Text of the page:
sociation, but that the board will proba
bly reject it to-day. Nevertheless he
expressed hope that the strike would be
Pittsburg, Sept. 6.—The prevailing opin
ion in Pittsburg is that the great
steel strike is practically settled, but ab
solutely nothing positive can be learned
from either side to the controversy.
American Sheet Steel Official Ren
Canal Dover, Ohio, Sept. 6.—General
Manager Cline of the American Sheet
company's plant was assaulted by a
striker this morning and carried to his
carriage unconscious. Two sheet mills
are going this morning and preparations
are being made to start several more.
FRIDAY EVENING, SEPTEMBER 6, 1901.
PRES'T M CKINLEY IS SHOT
He Is Fired at Twice at the Pan-Am-
erican Exposition in Buffalo.
The Shots Take Effect in the Abdo-
Buffalo, N. V., Sept 6—President
McKinley was shot in the Temple of
Two shots took effect in abdomen.
His condition is serious and he is
in a hospital at the Pan-American
grounds. The shots were fired by a
DRIFTS OF HAIL
Cloudburst and Phenomenal
Hailstorm at Gebo,
Special to The Journal.
Gebo, Mont., Sept 6.—A cloudburst vis
ited this place yesterday and did damage
to the extent of $10,000. Hall fell to the
depth of a foot on the level and drifted
four to six feet in some places.
The infant eon of Mrs. William Bartlett
The town of Fromberg, Oebo's railroad
station, also felt the brunt of the storm.
Over 1,000 feet of Northern Pacific side-
'' ■-■■■-■- - ► . - . ■.■■■■■■ ■ ■ f ■
Guide MeKinley—Right up this imj, sir, you'll get the best shotf you ever had in your life.
track was washed away.
Telephone lines are down and trains are
all late. Several people had miraculous
escapes from drowning.
HIS EARS STILL LONG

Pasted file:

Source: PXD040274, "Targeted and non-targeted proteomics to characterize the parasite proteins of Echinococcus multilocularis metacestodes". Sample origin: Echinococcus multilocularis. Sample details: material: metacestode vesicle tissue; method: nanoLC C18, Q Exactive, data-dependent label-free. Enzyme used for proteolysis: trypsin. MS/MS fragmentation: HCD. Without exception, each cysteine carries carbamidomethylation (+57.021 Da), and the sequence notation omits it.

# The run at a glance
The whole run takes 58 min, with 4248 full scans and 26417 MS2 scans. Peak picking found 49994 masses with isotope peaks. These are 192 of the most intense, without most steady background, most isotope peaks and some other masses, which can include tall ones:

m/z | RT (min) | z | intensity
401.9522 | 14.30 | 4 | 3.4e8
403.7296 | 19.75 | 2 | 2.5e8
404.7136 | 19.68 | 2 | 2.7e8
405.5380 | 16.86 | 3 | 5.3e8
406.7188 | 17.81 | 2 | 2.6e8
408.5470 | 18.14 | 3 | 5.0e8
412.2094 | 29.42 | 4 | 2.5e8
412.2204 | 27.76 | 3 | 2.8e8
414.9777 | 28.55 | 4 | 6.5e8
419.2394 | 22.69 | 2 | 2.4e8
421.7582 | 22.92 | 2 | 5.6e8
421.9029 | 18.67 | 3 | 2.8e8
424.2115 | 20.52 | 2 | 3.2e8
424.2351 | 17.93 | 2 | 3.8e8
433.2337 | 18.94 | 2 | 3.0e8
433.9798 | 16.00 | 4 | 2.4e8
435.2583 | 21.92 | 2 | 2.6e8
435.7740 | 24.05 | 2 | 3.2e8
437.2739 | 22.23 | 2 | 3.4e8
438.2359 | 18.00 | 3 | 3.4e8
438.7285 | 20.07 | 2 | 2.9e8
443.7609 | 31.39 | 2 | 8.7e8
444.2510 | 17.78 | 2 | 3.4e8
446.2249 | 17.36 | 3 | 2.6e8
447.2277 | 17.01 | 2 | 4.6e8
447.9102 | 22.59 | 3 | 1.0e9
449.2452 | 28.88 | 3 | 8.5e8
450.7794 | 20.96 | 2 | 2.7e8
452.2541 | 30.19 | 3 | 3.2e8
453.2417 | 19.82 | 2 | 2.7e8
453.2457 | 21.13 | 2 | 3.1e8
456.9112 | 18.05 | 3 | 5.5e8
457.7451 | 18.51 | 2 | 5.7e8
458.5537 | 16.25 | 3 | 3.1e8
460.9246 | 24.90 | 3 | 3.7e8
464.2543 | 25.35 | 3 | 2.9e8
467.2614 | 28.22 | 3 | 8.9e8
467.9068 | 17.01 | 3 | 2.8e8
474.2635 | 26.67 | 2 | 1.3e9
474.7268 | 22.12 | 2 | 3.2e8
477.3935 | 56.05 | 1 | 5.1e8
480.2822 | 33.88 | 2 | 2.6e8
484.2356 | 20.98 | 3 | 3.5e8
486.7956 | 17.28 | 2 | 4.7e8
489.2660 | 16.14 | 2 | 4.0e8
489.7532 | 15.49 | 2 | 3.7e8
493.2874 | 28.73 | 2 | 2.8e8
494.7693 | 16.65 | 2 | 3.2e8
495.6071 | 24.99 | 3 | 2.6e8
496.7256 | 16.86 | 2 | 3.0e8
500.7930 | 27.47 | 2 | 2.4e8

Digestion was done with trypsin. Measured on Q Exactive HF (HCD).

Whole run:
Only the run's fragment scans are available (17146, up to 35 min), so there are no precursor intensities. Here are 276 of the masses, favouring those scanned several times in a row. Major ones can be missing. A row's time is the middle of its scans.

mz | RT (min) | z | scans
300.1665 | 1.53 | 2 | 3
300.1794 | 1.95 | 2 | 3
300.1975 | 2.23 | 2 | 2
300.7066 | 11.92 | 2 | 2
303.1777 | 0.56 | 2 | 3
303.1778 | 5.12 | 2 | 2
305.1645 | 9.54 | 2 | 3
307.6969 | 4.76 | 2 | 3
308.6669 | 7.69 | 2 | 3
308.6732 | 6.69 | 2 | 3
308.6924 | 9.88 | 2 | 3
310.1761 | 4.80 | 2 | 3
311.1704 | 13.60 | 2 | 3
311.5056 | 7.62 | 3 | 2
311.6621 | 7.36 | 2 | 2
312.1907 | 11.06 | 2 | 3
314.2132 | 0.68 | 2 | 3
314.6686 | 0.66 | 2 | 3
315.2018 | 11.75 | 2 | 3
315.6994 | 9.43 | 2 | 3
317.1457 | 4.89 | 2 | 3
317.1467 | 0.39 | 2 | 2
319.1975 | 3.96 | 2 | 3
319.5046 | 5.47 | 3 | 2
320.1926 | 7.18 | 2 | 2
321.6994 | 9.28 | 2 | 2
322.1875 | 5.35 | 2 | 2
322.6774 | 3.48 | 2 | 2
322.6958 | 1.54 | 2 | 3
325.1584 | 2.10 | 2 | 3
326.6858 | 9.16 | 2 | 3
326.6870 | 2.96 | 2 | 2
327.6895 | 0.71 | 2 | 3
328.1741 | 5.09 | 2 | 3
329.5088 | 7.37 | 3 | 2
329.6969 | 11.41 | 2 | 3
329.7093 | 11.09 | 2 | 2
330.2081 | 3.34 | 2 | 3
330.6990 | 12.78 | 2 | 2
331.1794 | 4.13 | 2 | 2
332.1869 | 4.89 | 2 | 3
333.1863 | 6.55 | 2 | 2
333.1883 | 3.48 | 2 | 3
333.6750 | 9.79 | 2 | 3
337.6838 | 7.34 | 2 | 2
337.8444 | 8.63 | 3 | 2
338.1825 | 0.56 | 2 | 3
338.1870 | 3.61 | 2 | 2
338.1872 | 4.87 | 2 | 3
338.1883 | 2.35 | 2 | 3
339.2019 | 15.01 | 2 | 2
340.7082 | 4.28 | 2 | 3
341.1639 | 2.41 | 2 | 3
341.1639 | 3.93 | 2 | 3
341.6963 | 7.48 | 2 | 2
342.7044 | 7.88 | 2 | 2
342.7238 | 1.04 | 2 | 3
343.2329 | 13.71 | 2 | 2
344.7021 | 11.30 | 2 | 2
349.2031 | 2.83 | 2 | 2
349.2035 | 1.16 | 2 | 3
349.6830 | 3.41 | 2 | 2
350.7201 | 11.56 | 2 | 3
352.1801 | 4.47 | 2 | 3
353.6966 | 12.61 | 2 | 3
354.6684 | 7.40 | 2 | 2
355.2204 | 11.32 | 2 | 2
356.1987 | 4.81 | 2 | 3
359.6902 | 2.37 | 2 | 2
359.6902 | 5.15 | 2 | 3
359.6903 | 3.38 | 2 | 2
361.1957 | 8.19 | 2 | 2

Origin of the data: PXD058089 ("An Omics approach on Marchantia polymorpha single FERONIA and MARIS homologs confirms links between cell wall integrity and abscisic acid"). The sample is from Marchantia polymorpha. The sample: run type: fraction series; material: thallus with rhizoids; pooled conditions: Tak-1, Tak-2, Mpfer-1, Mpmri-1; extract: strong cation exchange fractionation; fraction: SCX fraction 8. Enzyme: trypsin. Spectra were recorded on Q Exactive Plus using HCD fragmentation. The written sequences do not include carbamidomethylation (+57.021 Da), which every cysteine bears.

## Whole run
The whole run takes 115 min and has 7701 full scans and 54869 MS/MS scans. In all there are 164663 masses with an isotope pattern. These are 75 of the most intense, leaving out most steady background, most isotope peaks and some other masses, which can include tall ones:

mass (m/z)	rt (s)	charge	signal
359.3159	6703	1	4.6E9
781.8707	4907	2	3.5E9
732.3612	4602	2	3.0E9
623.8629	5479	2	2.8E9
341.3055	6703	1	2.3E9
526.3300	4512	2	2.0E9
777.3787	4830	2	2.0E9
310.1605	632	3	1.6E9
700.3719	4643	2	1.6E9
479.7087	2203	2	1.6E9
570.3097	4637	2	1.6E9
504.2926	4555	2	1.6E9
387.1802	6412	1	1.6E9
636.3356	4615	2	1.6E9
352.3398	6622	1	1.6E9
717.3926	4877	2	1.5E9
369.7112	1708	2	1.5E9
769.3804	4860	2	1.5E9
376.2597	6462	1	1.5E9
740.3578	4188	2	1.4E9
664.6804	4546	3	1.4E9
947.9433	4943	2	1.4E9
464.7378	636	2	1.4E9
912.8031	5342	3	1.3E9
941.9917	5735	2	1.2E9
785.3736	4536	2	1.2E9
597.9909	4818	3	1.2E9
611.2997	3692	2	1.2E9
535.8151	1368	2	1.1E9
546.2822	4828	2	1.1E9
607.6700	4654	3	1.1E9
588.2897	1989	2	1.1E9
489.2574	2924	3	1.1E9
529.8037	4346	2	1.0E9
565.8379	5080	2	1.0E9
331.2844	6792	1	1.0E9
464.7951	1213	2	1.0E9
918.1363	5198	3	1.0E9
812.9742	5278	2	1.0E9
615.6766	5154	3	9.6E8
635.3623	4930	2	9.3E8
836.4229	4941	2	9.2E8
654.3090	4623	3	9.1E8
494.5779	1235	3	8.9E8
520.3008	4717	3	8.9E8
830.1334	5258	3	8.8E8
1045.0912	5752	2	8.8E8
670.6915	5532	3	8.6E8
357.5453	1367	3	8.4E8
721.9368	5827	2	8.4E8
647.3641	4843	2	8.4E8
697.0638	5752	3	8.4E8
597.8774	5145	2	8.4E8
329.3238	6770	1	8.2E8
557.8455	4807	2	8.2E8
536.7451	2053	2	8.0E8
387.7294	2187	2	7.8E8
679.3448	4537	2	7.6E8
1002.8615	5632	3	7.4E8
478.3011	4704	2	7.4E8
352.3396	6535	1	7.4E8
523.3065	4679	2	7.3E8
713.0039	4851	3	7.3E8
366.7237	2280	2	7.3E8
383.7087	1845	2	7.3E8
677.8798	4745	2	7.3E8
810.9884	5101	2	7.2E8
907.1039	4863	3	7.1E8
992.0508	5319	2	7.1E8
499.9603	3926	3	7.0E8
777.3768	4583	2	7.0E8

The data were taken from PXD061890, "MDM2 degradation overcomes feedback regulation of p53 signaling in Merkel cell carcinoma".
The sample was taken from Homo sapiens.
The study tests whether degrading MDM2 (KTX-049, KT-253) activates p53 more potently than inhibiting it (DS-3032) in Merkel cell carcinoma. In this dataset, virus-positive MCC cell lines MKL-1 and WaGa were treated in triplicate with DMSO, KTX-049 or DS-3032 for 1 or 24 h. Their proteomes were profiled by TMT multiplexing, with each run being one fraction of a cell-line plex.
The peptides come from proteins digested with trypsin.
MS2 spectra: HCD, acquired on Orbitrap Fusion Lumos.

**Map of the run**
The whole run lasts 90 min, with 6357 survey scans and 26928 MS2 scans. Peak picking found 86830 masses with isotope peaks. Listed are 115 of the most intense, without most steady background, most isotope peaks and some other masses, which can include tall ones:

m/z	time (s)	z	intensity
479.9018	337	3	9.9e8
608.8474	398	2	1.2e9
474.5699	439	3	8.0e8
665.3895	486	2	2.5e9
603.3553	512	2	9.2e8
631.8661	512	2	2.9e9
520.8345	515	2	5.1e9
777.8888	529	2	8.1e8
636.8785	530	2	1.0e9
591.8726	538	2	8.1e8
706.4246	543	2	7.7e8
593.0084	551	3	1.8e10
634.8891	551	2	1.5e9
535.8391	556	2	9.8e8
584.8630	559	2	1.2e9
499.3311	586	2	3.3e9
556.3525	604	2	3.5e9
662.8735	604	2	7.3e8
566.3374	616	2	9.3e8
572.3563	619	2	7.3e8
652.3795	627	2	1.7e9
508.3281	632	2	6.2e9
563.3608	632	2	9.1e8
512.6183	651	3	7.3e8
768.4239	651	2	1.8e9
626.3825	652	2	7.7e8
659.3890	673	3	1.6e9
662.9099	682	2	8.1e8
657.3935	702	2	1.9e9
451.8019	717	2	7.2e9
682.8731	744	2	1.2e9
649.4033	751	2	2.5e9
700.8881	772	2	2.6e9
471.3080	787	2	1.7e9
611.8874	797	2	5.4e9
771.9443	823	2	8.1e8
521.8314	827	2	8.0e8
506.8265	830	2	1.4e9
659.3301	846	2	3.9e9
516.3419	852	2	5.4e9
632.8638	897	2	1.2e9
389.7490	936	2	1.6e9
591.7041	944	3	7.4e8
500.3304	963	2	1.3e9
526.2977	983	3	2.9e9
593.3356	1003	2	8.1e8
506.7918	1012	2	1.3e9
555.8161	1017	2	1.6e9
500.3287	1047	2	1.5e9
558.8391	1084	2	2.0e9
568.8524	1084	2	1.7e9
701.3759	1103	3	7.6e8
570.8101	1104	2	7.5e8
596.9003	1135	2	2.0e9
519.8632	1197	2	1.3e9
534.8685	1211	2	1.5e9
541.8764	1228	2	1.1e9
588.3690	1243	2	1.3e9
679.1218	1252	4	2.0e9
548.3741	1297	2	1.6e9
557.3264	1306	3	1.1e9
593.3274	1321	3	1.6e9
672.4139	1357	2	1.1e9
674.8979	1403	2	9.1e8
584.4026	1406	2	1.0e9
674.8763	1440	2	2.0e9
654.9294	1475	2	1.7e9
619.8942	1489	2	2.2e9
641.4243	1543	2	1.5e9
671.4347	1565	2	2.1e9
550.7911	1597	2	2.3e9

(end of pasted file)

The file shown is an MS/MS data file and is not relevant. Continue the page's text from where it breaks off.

I'ADDISHXESS OF ASTOR BRAND
"Willy Wally" Boanti That He Could
Buy Up All the l'upers That
Have Criticised Him.
Mow York Sun Sacclml Smrvicm
London, Sept. 6.—To a friend closely
connected with the English press, who
was recently a guest at Cliveden, William
Waldorf Astor gave his reason for having
become a British citizen. He said:
A. certain section of the American press
hope to annoy me by constant mlsrepresenta
tion and to belittle me by constant sneers at
my English citizenship. I regard such jour
nalists in the light of insects. At any time
it is possible for me to purchase the offend
ing journals and reduce their staffs to syco
phants and suppliants. American journalism
to-day is a mixture of the greatest possible
enterprise and 'the lowest possible pettiness.
It is the cruelest calumny to state that I
sought citizenship in England because I lost
my love for the country of my birth. I em
phatically repeat that I was driven to do so
by a persistent onslaught of venomous treat
ment on the part of certain American news
papers. Otherwise I would have been heart
and soul an American In life and in death.
P. 0. SAFE BLOWN
Amery, Wis., Sept. 6.—The pestofflce was
robbed la3t night. Burglars pried open the
front door, then drilled a hole in the safe
and blow th 9 front door partly open. The
safe contained $10,000 in notes, $1,200 in
stamps and $25U in cash. Owing to the pecul
iar effect of the explosion, it is impossible
to learn the amount secured by the burghirs.
Cash and registered letters in drawers were
16 PAGES-FIVE O'CLOCK.
FAIR TO BECOME
GREAT M.-I. EXPO
Success of This Year Means Early Realization
of a Plan Long Cherished by the
St. Pau! Day Brings Out a Fair Crowd —The
Great Live Stock Parade the Event
fair managers feel that this year
they have made long strides toward real
izing the ambition of the promoters and
friends of the fair for years back, that
of making it a great northwestern exposi
tion and one that will rank as one of the
great annual events of the west. The so
ciety again succeeded in obtaining recog
nition from two of the great stock asSo
ciatious. These associations are well
pleased with the results here and another
one of the big associations will place the
Minnesota fair on its national list for
next year. Secretary Randall says that
it is the hope of the management to in
terest other northwestern states more
deeply in next year's event and as the
manufacturing of the northwest increases
to make this in every detail a great ex
position of northwest enterprise. Other
states have assisted m6re in making this
year's event a success than ever before.